View Full Version : BSP Lighting

06-01-2003, 04:43 PM
Im reading threw the second lesson on BSPs at www.gametutorials.com (http://www.gametutorials.com) and it does lighting by creating a texture and having OGL display two textures on top of each other. Why not just use something like glLightfv to do the lighting? This seems like a better way to go. Could someone please explain to me why they do this and if they agree with me in using glLightfv?



06-01-2003, 05:20 PM
If I understand you correctly they are using preprocessed shadow maps (or lightmaps). This gives you a few benefits.

If the hardware has multitexture but not HW T&L then you get a benefit in the speed of your lighting (which is rather pointless these days).

You can precalculate your lighting for static lights and shadows. You can also have very large polygons without suffering from the interpolation problems you get from GL's way of creating the light. Plus you get a "per pixel" form of lighting calculation rather than per vertex (which is the cause of the problems you get with large polys and native GL lighting).

06-01-2003, 05:32 PM
you get a rather rough form of per pixel lighting and shadows without using any extension, even without using opengl at all.. this was introduces with quake 1, wich had "per pixel lighting" and shadows in software rendering mode.

06-01-2003, 06:26 PM
Im a bit confused, so the way gametutorials does lighting is faster but only on old gfx cards, would that mean the lighting would be better if I just have ogl do it? I want to create a BSP engine that is as good as if not better then the Q3A one.

06-01-2003, 07:55 PM
Light-map lighting is more accurage, and able to take into account shadows. Vertex lighting (which is what glLight* and its ilk use) is much less accurate.

06-01-2003, 08:38 PM
heh ok thx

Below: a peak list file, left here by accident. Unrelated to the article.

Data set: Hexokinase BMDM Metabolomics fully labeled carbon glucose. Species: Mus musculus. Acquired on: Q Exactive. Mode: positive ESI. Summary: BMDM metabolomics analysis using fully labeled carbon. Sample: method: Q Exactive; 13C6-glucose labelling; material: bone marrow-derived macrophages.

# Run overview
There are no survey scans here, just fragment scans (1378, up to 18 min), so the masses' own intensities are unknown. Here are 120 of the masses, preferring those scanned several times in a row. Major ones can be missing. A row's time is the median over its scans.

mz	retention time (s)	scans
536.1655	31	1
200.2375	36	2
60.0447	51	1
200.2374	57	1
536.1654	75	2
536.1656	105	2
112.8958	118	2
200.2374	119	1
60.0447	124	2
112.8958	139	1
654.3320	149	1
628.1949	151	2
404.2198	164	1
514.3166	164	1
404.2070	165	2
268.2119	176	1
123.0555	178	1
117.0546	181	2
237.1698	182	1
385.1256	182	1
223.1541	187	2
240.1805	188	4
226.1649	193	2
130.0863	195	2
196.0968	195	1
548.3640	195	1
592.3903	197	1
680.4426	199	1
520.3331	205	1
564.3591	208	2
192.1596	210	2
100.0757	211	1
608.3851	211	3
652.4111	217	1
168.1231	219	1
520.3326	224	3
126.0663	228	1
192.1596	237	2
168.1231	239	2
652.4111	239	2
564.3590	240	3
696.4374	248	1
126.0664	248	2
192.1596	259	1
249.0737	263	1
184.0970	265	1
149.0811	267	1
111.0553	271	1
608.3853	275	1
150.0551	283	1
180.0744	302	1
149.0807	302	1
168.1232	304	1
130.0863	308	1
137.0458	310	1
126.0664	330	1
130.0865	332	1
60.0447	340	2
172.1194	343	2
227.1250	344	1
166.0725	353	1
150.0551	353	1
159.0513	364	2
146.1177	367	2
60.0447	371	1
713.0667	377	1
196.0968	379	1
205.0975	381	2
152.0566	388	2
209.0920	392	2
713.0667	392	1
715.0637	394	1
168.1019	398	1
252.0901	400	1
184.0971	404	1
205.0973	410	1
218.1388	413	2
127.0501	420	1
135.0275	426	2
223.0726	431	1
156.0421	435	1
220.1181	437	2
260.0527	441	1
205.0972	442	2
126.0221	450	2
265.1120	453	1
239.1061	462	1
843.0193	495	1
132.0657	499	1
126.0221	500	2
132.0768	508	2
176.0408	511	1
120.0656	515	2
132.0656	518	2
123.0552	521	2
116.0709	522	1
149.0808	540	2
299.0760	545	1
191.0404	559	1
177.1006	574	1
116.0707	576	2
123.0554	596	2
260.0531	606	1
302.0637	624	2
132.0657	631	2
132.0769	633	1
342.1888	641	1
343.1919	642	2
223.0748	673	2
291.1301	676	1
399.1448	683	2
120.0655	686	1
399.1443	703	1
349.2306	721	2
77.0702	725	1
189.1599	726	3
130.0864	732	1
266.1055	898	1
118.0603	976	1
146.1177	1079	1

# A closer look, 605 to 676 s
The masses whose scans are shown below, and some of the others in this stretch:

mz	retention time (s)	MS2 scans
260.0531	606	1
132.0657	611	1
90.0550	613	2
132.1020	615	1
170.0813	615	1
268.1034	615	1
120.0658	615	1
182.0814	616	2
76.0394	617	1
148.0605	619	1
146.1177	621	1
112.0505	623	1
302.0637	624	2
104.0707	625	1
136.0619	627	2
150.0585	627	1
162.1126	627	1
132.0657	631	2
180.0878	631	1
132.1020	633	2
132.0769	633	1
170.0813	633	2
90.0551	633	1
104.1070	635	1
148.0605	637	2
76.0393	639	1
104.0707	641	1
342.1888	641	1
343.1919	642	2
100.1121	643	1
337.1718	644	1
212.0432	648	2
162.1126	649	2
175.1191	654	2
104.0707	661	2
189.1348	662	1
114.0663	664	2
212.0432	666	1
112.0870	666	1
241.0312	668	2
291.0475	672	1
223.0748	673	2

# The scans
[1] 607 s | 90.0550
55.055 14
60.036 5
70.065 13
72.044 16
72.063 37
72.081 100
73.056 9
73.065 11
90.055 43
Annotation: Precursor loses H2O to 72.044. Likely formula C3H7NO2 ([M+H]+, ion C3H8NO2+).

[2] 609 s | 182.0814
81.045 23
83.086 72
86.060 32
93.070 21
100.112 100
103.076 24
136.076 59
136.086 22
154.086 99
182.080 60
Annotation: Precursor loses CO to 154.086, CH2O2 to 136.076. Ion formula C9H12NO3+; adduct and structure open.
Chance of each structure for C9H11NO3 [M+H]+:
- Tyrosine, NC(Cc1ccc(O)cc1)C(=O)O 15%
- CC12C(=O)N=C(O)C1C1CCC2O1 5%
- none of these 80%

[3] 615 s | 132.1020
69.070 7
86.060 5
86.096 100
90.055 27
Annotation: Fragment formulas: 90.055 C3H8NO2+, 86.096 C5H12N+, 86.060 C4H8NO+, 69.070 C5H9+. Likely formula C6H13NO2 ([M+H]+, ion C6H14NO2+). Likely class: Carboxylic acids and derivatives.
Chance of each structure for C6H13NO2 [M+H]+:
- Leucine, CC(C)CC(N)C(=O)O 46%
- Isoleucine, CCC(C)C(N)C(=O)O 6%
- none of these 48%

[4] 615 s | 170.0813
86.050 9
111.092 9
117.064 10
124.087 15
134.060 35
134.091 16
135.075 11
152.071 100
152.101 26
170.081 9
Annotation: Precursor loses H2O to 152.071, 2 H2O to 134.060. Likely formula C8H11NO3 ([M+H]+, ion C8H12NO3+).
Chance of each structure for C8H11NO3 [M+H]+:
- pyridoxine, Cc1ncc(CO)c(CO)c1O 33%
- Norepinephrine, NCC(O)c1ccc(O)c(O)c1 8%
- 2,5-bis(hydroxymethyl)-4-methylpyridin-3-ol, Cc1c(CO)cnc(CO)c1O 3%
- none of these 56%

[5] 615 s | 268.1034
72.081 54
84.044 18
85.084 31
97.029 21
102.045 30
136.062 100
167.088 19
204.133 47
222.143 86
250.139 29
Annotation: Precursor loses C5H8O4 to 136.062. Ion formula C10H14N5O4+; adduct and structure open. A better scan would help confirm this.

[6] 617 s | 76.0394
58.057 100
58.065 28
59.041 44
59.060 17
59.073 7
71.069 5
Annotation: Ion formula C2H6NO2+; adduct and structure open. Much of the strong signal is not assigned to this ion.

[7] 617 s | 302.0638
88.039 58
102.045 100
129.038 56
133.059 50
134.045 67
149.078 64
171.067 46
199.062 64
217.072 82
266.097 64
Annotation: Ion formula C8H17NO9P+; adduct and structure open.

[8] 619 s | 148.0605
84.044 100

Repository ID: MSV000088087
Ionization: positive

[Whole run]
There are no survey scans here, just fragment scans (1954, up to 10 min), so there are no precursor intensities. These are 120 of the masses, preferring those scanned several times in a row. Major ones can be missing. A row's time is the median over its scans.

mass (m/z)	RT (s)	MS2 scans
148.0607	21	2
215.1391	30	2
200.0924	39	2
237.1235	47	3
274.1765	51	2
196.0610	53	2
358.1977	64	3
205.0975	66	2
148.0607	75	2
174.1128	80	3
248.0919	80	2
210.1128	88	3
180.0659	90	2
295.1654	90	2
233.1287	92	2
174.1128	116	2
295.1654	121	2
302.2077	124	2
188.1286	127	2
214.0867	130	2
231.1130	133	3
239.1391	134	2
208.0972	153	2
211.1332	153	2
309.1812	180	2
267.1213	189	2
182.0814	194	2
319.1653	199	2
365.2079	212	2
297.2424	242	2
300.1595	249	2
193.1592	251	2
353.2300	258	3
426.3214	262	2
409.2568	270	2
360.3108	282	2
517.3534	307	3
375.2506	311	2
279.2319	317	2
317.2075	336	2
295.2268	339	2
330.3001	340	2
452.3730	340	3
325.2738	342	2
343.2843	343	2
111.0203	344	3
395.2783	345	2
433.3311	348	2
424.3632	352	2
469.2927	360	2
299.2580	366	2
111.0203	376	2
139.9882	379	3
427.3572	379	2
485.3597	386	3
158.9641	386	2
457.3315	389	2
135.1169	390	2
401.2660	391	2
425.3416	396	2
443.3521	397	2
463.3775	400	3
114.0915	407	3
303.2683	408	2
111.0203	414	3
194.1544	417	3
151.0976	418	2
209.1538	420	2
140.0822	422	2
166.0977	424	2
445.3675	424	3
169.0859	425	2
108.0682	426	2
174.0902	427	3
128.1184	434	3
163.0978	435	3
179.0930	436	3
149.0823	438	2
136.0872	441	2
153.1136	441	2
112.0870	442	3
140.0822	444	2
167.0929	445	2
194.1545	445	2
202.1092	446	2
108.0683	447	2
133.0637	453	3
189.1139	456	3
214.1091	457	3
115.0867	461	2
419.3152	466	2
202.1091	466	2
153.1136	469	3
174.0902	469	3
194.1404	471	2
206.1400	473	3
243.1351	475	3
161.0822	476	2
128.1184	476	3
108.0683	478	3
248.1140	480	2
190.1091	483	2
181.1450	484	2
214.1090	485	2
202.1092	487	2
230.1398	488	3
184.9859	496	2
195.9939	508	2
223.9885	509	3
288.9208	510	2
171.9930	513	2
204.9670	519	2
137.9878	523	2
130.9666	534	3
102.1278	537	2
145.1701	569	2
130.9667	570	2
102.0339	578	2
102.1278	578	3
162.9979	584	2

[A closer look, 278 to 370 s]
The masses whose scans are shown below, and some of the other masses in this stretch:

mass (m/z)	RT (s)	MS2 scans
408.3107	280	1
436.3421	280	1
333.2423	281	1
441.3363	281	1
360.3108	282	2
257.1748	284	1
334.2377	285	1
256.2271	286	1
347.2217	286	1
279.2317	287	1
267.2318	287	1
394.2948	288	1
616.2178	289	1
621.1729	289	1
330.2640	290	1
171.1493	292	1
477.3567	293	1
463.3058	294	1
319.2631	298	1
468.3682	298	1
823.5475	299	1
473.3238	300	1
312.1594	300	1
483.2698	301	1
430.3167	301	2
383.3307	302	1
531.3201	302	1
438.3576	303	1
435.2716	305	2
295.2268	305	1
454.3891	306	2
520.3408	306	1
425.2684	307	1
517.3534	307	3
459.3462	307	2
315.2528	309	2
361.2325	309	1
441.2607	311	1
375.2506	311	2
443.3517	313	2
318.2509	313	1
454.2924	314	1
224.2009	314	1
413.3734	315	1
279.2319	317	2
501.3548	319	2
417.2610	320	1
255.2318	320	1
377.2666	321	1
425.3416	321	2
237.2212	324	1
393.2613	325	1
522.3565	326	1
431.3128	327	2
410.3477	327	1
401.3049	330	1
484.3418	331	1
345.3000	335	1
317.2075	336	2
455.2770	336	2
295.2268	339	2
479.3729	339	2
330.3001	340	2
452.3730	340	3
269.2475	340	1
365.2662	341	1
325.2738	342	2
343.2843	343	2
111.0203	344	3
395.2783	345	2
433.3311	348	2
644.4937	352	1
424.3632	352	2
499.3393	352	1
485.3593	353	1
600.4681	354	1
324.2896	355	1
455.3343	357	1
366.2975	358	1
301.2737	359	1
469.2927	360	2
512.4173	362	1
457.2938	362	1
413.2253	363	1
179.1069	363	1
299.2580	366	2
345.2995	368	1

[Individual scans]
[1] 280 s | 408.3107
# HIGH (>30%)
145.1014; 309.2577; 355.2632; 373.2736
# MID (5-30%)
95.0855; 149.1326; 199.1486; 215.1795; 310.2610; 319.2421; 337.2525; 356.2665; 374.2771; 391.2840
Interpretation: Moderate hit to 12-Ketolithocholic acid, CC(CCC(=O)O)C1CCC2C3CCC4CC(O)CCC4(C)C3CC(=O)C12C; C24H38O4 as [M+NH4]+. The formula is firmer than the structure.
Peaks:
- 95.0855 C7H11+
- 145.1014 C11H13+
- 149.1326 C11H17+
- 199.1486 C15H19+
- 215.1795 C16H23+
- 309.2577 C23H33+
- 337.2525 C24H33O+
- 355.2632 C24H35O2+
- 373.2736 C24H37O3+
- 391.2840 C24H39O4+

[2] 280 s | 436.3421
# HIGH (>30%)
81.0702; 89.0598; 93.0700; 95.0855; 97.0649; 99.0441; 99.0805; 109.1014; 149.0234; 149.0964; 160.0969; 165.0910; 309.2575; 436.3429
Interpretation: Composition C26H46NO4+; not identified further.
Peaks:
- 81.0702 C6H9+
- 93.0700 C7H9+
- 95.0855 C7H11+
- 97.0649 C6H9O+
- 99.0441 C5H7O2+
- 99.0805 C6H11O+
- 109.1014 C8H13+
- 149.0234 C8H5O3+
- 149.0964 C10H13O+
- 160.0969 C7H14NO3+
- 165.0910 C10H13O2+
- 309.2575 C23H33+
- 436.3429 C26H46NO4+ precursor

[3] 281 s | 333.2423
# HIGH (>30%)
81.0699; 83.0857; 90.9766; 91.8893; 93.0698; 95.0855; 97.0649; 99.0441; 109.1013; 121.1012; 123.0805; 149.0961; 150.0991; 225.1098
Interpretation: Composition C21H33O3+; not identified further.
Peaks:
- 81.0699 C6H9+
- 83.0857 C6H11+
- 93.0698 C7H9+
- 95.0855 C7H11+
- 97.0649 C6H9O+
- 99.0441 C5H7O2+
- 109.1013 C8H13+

06-01-2003, 09:25 PM
Originally posted by nukem:
Why not just use something like glLightfv to do the lighting?

you see, if you'll be using glLight* for huge level with many rooms/walls/etc, you'll have some troubles if you need, say, to put a light in one room, and want to leave the room that is nearby dark, as OpenGL doesn't really make difference if there's another polygon between one polygon and a light source, and spreads the light anywhere according to settled parameters of that particular light. Also there're really few seperate light sources available in OpenGL(<8 or so), so you can go out of them easily.

So the lightmaps are really useful when you're going to put some light on a small amount of surfaces if you have many different areas of surfaces available.

If i go wrong with this, please somebody correct me.

06-01-2003, 10:47 PM
Another way of looking at it is to say that OpenGLs light model is only a local one, and lightmaps can simulate a global light model. What is the difference between local and global lighting? When doing local lighting on an object, the amount light a vertex receives is calculated as a relation between the light source and the objects vertex. The local light model does not take the positions of other objects into account when doing this calculation. So it does not "see" if there are any other objects blocking the light. With a local light model like OpenGLs you cannot for example have a box cast a shadow onto the floor.

In a global light model, this is possible since here you consider all geometry in the scene when doing your lighting calculations. With lightmaps the lighting information is calculated using a global lighting model like 'Radiosity' and is then stored in textures, which are then put on top of the normal textures at run-time. The quality of the shadows you get with lightmaps is of course dependent on the resolution of the lightmap textures used. The downside of lightmaps is, that they are static, i.e. you cannot moved an object and make the shadow change at runtime, since that would require a recalculation of the lightmap texture.

06-02-2003, 04:27 PM
So how would you render lighting for models, like MD3 MD2 MDL?

06-03-2003, 12:05 AM
Well, there are number of options for doing shadows for models. I would probably go with shadow volumes, which is what Doom III and Tenebrae for Quake are using. Shadow Volumes give very good visual results and have the ability to self shadow (a concave object casting shadow onto itself).

The drawback of using shadow volumes is that they are quite expensive, since you have to draw the scene twice for each light source in the scene. Rendering the shadow volumes themselves can also be expensive if they are complex enough. So if you are using shadow volumes, you will probably have to limit the number of lights in each scene or do some other trick to bring the fill rate down.